The court has ruled that the Birmingham College of Food is liable to pay former lecturer Valerie Cook a previously agreed enhanced pension, even though she retired the day before the college was made independent of the local education authority.
Leaders of the college lecturers' union, NATFHE, have hailed the decision as a precedent-setting victory which will open the doors for hundreds of aggrieved lecturers to seek compensation over pension injustices and equal opportunities issues.
Valerie Cook took action against the college and Birmingham City Council to clarify who should pay her pension.
An earlier court ruling had exempted the college. But the High Court this week ruled that the council - represented by Cherie Booth QC, wife of Labour leader Tony Blair - was not liable.
Ms Booth persuaded the court that colleges were liable for a share of the pension for all employees up to the day before incorporation - when hundreds took early retirement. Lawyers acting for Ms Cook and NATFHE told The TES that claims would now be made by lecturers who also retired as independence loomed.
The Colleges' Employers' Forum insisted the ruling "did not set a precedent. A spokeswoman said: "We were not involved in this case but have fought and won a number of others. I do not think it opens the floodgate for anyone."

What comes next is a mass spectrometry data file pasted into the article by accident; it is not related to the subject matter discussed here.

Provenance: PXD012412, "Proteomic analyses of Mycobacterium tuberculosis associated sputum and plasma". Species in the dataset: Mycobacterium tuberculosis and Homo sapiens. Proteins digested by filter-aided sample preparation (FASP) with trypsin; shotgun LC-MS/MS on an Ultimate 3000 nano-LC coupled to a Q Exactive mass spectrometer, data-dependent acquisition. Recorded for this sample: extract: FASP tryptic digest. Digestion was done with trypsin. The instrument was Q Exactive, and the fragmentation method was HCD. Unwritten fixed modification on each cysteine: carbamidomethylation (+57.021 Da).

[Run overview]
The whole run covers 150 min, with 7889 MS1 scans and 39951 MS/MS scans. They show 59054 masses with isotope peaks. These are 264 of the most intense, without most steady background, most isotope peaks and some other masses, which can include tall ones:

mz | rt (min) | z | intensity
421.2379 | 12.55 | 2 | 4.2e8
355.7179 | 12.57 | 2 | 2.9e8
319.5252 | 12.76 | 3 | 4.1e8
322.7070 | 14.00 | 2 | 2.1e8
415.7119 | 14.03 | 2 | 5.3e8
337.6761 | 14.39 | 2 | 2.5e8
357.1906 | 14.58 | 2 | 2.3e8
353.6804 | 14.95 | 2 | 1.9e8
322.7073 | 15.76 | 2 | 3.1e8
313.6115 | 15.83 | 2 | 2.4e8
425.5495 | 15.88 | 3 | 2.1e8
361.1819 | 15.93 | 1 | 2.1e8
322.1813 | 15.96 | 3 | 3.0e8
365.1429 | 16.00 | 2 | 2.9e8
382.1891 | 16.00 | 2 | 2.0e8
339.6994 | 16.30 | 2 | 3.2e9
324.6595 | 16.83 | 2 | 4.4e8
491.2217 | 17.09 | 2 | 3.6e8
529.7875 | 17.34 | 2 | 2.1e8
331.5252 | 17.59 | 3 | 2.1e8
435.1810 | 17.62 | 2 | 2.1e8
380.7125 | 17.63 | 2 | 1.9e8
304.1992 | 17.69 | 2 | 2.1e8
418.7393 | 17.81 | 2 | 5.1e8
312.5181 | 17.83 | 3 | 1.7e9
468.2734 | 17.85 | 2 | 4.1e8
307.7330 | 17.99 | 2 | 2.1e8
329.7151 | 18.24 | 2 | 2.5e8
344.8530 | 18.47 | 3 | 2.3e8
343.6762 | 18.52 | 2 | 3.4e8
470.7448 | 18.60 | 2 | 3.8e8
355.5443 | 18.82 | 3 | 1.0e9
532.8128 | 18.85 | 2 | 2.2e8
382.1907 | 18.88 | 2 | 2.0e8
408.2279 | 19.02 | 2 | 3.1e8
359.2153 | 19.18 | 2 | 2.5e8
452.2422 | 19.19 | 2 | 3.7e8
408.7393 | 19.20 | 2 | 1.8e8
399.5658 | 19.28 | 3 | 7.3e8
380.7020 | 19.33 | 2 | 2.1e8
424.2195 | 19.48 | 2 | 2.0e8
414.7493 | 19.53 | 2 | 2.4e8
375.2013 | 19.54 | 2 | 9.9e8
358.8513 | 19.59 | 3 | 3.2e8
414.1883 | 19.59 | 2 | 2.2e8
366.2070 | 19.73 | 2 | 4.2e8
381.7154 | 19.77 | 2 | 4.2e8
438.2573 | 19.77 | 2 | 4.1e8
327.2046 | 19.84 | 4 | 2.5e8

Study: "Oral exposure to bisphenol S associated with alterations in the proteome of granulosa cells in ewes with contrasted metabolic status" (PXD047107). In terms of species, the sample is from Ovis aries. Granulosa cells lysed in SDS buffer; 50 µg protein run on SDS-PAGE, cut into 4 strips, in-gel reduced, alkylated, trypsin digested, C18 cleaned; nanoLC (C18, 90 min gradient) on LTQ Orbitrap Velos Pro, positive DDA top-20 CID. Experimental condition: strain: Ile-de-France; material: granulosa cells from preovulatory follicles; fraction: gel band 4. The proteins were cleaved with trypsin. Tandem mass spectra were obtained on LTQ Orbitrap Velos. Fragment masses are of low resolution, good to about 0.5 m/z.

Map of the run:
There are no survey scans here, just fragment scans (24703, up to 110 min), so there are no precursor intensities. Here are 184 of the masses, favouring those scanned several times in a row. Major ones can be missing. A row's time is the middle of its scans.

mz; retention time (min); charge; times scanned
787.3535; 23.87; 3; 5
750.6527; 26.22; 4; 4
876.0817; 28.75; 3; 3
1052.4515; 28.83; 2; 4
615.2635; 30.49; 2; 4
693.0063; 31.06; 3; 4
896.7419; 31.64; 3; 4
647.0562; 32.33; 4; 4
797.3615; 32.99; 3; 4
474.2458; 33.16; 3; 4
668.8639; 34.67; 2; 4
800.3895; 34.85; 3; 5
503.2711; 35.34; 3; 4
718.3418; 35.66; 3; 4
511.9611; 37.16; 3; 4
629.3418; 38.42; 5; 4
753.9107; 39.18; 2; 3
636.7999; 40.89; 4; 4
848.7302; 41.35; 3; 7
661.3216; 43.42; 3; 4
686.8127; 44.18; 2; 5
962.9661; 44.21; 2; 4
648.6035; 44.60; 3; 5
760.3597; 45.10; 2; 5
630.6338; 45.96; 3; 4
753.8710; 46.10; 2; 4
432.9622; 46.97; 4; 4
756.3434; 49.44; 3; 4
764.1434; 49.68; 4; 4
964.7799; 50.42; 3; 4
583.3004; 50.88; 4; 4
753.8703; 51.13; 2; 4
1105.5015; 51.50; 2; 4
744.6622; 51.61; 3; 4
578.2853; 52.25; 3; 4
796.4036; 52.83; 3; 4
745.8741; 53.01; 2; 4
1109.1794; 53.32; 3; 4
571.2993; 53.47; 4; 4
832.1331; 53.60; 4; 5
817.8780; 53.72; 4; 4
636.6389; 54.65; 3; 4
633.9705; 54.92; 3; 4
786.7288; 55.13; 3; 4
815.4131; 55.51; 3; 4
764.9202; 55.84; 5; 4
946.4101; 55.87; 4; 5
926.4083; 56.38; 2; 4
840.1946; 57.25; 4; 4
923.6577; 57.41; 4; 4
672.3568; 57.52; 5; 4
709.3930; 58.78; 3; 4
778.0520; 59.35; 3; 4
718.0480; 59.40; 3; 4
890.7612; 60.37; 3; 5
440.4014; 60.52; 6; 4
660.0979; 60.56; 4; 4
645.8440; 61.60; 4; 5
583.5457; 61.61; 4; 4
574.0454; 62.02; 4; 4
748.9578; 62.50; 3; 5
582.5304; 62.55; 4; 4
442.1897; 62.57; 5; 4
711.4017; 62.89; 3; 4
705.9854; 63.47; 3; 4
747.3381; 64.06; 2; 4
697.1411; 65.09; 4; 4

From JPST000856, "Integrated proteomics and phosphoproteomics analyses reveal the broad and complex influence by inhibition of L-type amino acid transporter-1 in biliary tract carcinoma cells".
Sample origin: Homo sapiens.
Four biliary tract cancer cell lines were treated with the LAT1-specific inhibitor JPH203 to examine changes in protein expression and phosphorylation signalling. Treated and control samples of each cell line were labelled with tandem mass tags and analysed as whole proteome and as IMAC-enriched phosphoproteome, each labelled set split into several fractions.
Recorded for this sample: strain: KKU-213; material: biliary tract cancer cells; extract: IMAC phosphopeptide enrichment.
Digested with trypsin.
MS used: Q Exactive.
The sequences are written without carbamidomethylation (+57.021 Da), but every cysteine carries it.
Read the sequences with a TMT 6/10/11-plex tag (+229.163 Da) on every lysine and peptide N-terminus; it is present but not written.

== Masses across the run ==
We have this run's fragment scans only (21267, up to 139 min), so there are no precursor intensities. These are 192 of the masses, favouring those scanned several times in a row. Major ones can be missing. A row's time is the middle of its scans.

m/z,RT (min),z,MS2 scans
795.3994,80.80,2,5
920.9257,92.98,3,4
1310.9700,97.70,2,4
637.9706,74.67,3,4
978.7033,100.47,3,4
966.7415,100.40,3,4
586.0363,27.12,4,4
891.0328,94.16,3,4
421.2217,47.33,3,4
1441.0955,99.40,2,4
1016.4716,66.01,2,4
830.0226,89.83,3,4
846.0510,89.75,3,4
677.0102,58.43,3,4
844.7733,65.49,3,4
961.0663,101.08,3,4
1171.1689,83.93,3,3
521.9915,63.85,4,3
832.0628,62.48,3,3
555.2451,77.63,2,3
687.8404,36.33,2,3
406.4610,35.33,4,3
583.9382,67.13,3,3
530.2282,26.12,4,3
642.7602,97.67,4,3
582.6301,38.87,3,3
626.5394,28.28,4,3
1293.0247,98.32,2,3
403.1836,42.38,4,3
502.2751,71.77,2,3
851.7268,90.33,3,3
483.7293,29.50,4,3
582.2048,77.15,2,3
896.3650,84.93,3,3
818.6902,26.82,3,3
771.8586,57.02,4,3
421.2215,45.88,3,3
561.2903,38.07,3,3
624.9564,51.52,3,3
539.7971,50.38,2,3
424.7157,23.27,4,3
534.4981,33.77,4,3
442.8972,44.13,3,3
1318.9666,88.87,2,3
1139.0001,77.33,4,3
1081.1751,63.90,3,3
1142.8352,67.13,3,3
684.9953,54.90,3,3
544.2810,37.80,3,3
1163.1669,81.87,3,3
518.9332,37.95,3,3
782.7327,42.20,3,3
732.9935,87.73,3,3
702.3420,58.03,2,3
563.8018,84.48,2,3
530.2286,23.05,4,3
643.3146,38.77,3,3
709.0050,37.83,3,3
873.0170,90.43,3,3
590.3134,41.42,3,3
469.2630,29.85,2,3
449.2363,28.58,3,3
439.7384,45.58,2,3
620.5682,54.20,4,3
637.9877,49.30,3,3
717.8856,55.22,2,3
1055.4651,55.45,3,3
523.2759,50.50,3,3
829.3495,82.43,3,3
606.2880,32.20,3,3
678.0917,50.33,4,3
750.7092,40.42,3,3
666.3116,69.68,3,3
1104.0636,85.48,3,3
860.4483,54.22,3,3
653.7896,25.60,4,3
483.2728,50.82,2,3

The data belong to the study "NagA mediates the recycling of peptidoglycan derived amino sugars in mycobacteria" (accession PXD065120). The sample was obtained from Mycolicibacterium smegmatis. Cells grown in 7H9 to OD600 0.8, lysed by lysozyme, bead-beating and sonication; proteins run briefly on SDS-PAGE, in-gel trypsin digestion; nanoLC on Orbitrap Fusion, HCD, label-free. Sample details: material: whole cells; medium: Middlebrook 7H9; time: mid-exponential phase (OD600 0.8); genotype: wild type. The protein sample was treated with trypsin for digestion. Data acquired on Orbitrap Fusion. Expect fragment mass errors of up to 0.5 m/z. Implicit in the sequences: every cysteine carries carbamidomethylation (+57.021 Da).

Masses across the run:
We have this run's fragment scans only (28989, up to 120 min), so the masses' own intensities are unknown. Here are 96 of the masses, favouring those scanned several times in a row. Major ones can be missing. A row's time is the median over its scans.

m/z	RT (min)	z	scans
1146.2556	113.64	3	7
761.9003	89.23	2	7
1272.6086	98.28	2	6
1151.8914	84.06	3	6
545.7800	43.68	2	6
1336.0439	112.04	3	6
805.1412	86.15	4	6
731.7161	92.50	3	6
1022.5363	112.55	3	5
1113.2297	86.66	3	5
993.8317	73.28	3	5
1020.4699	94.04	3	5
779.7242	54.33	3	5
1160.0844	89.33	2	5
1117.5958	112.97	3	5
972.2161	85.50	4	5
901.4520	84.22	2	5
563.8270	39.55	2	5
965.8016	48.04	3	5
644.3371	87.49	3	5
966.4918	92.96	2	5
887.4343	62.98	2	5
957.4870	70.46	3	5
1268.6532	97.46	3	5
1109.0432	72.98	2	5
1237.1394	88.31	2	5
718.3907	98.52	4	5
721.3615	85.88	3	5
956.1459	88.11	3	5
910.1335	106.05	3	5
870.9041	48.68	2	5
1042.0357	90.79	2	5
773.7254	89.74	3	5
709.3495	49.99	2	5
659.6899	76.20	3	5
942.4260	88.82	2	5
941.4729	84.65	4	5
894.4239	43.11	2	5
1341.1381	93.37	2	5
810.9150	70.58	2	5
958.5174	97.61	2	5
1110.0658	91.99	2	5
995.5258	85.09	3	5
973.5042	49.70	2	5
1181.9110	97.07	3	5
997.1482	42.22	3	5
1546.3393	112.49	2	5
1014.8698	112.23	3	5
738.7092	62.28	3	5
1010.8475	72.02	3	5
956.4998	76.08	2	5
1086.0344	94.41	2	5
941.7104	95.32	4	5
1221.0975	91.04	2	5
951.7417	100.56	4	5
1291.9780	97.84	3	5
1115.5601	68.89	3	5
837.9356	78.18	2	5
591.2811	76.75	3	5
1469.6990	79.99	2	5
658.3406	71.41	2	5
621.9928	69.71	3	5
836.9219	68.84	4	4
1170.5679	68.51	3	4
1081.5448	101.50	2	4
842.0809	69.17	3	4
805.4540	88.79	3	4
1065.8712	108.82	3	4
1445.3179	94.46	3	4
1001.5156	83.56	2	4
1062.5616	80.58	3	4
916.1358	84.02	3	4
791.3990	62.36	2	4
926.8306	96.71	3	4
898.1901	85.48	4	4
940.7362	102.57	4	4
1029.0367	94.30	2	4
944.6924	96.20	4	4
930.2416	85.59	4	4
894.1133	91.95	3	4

But NATFHE general secretary John Akker insisted it would. He said: "This case will also help clarify the responsibilities colleges have to their former employees. Equally important for NATFHE is that a member has been treated shabbily after years of dedicated service to her college."
While the college was still under LEA control, Ms Cook had agreed a retirement package with almost seven years' enhancement. But after independence, the LEA said it was liable for only five years and that the college should pay the balance, even though she retired on March 31, 1993 - the day before transfer of control.
Denying liability, the college argued that Ms Cook was no longer the college's employee at the "moment of transfer". Solicitors for the union said colleges that failed to settle before the cases came to court would face massive court costs in addition to the compensation payments.
The college was understood to be seeking a further appeal as The TES went to press. The CEF has also pledged to fight further claims. "In our view, the court made a maverick decision," the CEF spokeswoman said.